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Danish and Romanian Pieces
Mihaela Oprea (violin)
Jakob Alsgaard Bahr (piano)
rec. 2018, Alsion, Sønderborg, Denmark DANACORD DACOCD831 [56:06]
What an interesting mix, to put it mildly. This Danish-Romanian mélange sees Nielsen cosy up to the Tango, and Enescu hunker down with Niels Gade and if that sounds odd then the rationale is not necessarily far to seek. Violinist Mihaela Oprea was born in Romania where she studied and performed as a soloist before joining the South Denmark Philharmonic Orchestra where she led the second violins for some years and is now the orchestra’s concertmaster.
She has selected seven pieces from each country. Gade’s Capriccio is a splendid character piece with a warmly lyric B section whilst his Brudevalsen is a charmer and it’s a pity we don’t hear it more in recitals. The two Nielsens are romantic morceaux, the Romance extracted from the Fantasy Pieces for oboe and piano heard in the arrangement by violinist Hans Sitt and Sænk kun dit hoved, du blomst an example of his deft way with songs. Egil Harder’s salon-sweet Serenata and Fini Henriques’s Wigenlied – one of his best-known pieces and a work he himself recorded on 78s – are played with freshness and simplicity. To end the Danish selection, and the disc, with Jacob Gade’s classic hit Tango Jalousie is to end on a delightful note.
The Romanian contingent is less often encountered with the exception of the two early Enescu pieces and the evergreen Dinicu. Enescu’s Impromptu Concertant is a competition piece full of vitality and is played with requisite authority – though if you turn to Remus Azoitei and Eduard Stan on Hänssler you will find a rather greater sense of atmosphere – and the Ballada is splendidly done as well, albeit not as extrovertly as the Hänssler pairing on their all-Enescu twofer. Appropriately Constantin Nottar’s Siciliana is dedicated to Enescu and is laced with vocalised lyricism and languid romanticism. Ciprian Porumbescu’s Balada is another romantic-sounding piece, full of husky virility in its dance episodes. For a clearer example of folkloric influence Constantin Dimitrescu’s Dansţărănesc is a rustic dance heard in its arrangement for violin, whereas Chiriac’s Serenada is chanson d’amour plain and simple. After this, Dinicu’s Hora Staccato is a bit of letdown; very deadpan and not really put across with much flair. I forebear to mention the word Heifetz.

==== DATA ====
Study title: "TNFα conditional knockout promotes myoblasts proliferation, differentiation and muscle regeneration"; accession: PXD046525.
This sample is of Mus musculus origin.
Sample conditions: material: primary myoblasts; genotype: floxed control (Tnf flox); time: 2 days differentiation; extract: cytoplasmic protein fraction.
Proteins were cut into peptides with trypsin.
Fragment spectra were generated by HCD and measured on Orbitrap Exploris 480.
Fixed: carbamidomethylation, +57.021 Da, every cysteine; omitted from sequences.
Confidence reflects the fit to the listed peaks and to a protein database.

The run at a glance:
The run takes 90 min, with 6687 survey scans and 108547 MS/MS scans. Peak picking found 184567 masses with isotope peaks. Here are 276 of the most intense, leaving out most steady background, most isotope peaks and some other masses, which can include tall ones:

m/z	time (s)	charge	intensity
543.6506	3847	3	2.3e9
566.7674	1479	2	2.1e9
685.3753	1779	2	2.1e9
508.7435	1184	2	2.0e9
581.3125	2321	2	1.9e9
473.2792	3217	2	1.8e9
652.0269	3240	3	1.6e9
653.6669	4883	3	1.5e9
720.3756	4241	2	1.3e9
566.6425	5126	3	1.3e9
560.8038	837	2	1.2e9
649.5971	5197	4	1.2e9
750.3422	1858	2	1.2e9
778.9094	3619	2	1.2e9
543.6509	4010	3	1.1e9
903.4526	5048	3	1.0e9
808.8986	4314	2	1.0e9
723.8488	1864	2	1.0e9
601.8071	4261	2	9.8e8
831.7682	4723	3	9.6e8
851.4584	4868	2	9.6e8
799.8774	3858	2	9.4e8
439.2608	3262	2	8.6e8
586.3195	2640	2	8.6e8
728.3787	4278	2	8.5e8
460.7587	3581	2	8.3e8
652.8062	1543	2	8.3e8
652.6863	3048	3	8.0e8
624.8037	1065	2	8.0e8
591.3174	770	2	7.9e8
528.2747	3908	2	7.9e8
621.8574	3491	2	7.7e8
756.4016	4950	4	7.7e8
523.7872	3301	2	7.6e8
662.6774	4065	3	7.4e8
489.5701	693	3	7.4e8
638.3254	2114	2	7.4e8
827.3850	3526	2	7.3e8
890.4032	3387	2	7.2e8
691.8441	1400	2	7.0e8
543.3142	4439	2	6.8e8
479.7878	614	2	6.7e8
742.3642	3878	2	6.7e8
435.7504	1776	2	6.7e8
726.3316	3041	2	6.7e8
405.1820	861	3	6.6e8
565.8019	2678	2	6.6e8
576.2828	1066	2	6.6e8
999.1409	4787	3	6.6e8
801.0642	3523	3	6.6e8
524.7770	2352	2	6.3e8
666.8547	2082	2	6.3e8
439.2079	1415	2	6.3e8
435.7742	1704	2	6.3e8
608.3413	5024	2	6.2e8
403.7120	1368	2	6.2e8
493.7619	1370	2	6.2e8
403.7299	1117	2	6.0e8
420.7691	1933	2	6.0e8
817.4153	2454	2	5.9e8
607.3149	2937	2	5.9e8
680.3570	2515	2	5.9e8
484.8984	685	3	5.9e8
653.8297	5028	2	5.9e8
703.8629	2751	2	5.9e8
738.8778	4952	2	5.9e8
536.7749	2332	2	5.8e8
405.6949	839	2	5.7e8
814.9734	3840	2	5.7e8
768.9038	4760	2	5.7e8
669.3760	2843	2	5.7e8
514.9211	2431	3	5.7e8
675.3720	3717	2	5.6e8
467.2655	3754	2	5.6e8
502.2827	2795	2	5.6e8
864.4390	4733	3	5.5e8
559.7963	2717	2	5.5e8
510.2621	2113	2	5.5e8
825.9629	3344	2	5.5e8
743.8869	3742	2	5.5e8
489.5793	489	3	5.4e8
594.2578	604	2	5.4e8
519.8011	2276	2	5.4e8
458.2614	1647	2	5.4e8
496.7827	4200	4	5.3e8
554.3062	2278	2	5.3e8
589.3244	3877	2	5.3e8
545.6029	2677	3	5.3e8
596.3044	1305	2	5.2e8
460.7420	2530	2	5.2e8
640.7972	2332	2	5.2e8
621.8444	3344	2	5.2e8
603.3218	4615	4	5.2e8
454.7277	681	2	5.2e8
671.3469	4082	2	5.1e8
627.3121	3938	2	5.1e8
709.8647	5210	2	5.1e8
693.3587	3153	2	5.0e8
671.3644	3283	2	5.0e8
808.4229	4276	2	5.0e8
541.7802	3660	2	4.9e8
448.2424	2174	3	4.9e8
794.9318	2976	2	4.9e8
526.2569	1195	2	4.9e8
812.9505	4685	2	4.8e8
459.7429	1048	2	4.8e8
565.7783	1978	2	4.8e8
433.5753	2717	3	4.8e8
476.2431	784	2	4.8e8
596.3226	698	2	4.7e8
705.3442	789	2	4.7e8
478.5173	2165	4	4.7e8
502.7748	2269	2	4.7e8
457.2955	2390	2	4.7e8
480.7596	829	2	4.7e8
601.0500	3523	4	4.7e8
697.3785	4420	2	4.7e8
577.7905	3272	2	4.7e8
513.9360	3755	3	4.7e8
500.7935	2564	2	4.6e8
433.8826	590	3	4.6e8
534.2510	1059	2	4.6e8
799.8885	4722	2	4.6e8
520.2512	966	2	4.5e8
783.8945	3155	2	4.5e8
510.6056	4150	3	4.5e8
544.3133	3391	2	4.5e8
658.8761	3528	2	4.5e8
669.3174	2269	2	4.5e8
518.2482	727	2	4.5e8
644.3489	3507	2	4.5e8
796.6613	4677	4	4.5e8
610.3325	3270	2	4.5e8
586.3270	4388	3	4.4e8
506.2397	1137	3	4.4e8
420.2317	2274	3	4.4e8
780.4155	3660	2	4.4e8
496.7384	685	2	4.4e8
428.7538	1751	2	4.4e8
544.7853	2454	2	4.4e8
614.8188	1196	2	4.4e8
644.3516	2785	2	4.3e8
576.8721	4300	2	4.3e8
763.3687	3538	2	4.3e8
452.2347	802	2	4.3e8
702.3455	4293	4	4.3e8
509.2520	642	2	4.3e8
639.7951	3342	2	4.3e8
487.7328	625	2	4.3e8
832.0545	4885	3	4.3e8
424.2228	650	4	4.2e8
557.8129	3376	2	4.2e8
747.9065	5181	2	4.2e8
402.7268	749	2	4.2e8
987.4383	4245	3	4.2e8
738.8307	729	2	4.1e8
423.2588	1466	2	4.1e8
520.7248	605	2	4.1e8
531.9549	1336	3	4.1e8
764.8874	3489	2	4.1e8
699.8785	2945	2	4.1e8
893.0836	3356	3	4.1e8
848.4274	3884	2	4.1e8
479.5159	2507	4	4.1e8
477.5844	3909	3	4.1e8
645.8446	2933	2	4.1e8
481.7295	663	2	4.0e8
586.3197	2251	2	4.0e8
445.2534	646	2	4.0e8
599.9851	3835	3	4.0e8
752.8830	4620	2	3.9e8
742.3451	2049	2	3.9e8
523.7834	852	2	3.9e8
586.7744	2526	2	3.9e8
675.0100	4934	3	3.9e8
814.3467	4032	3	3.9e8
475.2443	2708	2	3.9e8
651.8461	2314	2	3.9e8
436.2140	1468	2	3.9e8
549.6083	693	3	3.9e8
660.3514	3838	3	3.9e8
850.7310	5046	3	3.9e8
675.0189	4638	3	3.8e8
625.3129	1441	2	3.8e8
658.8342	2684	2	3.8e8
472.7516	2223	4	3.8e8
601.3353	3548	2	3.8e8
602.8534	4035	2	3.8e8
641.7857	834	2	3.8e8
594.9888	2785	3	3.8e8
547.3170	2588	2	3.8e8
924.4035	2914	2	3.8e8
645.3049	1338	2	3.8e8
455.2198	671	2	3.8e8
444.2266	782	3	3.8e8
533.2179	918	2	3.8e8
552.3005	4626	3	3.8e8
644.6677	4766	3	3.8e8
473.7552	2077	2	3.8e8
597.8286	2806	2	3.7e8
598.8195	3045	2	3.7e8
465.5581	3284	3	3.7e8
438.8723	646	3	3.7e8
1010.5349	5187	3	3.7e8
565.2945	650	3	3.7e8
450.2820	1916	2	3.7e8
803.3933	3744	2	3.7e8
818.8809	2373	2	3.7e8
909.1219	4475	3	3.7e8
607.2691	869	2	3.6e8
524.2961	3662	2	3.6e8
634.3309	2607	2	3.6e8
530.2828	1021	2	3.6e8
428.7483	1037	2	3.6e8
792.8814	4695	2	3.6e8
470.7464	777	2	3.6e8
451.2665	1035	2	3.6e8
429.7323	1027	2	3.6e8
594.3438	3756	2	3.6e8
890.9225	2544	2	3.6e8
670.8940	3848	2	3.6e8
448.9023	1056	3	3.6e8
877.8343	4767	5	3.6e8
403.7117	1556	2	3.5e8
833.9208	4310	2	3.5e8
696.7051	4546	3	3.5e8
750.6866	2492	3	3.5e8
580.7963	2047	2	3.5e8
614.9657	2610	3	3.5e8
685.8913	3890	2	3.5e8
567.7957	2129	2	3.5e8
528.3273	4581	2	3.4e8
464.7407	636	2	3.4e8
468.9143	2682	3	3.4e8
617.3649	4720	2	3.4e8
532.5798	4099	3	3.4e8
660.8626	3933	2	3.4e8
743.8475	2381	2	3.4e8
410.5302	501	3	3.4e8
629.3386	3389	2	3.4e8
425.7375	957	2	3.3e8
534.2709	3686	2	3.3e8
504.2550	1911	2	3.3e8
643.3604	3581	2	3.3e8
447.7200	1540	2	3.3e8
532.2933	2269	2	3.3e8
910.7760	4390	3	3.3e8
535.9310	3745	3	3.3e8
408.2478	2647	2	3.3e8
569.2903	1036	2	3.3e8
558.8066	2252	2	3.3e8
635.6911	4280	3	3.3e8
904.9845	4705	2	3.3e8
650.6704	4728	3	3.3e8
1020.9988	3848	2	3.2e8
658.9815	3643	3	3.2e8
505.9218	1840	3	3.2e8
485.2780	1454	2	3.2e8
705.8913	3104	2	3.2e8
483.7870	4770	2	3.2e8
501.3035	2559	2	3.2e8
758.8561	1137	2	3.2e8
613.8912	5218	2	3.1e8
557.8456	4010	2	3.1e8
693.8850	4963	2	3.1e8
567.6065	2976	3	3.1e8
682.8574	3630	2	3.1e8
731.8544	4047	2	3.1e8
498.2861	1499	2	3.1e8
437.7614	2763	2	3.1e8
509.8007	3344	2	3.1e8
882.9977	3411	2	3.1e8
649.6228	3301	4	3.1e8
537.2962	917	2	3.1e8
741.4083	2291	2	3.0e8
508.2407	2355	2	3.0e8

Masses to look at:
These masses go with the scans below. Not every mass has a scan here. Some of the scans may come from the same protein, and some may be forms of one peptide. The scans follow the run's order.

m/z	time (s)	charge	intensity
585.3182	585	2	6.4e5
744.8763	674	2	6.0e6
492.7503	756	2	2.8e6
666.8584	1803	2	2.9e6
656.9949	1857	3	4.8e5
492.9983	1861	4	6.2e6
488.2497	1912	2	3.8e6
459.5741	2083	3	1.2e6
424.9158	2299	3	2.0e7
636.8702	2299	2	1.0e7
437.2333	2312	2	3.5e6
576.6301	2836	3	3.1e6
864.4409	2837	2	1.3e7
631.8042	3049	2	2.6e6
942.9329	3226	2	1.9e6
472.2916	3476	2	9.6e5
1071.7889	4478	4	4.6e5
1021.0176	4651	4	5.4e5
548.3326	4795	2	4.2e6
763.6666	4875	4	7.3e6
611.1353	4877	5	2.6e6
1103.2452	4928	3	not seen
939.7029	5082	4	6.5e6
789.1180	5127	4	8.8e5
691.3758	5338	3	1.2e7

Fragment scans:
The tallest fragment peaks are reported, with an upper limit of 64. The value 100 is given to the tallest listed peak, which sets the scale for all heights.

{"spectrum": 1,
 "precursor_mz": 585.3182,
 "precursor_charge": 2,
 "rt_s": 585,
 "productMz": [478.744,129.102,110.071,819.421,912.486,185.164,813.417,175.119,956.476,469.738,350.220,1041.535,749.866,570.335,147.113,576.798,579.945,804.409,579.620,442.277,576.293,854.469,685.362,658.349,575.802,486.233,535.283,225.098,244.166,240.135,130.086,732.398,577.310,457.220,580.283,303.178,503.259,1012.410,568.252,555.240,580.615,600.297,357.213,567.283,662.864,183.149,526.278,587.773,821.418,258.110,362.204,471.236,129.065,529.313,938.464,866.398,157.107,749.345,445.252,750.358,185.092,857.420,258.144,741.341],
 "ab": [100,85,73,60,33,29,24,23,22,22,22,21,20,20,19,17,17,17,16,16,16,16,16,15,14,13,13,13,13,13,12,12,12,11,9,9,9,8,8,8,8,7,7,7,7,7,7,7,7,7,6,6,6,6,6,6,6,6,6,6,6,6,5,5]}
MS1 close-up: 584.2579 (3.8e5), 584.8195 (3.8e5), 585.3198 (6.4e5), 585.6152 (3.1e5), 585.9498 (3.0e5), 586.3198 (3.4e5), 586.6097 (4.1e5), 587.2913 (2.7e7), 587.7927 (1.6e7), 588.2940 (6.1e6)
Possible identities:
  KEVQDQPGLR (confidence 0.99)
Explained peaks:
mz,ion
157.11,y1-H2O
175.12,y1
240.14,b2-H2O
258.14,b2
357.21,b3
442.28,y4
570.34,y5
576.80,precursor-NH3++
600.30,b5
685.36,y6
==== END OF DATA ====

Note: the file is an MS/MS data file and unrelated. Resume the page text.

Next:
Otherwise this is a genial well-recorded selection, especially strong on the Romanian genre pieces, and played with rapport by Oprea and Jakob Alsgaard Bahr.
Contents Niels W. GADE (1817-1890)
Capriccio (1861) [8:54] George ENESCU(1881-1955)
Impromptu Concertant (1903) [5:29] Carl NIELSEN (1865-1931)
Romance from Fantasy pieces [3:09] Constantin C. NOTTARA(1890-1951)
Siciliana op.1 no.1 [3:56] Carl NIELSEN
Sænk kun dit hoved, du blomst [2:23] Ciprian PORUMBESCU(1853-1883)
Balada [7:05] Constantin DIMITRESCU (1847-1928)
Dans ţărănesc op.15 (Bondedans) [2:52] Mircea CHIRIAC(1919-1994)
Serenada (1937) [4:12] Egil HARDER (1917-1997)
Romance no.1 in D Major (1982) [2:10] Fini HENRIQUES(1867-1940)
Wiegenlied (Vuggevise) (1915) [2:11] George ENESCU
Balada (1895) [4:11] Niels W. GADE
Brudevalsen fra Et folkesagn (c.1854) [2:35] Grigoras I. DINICU(1889-1949)
Hora Staccato (1906) [2:04] Jacob GADE(1879-1963)
Tango Jalousie (1925) [3:51]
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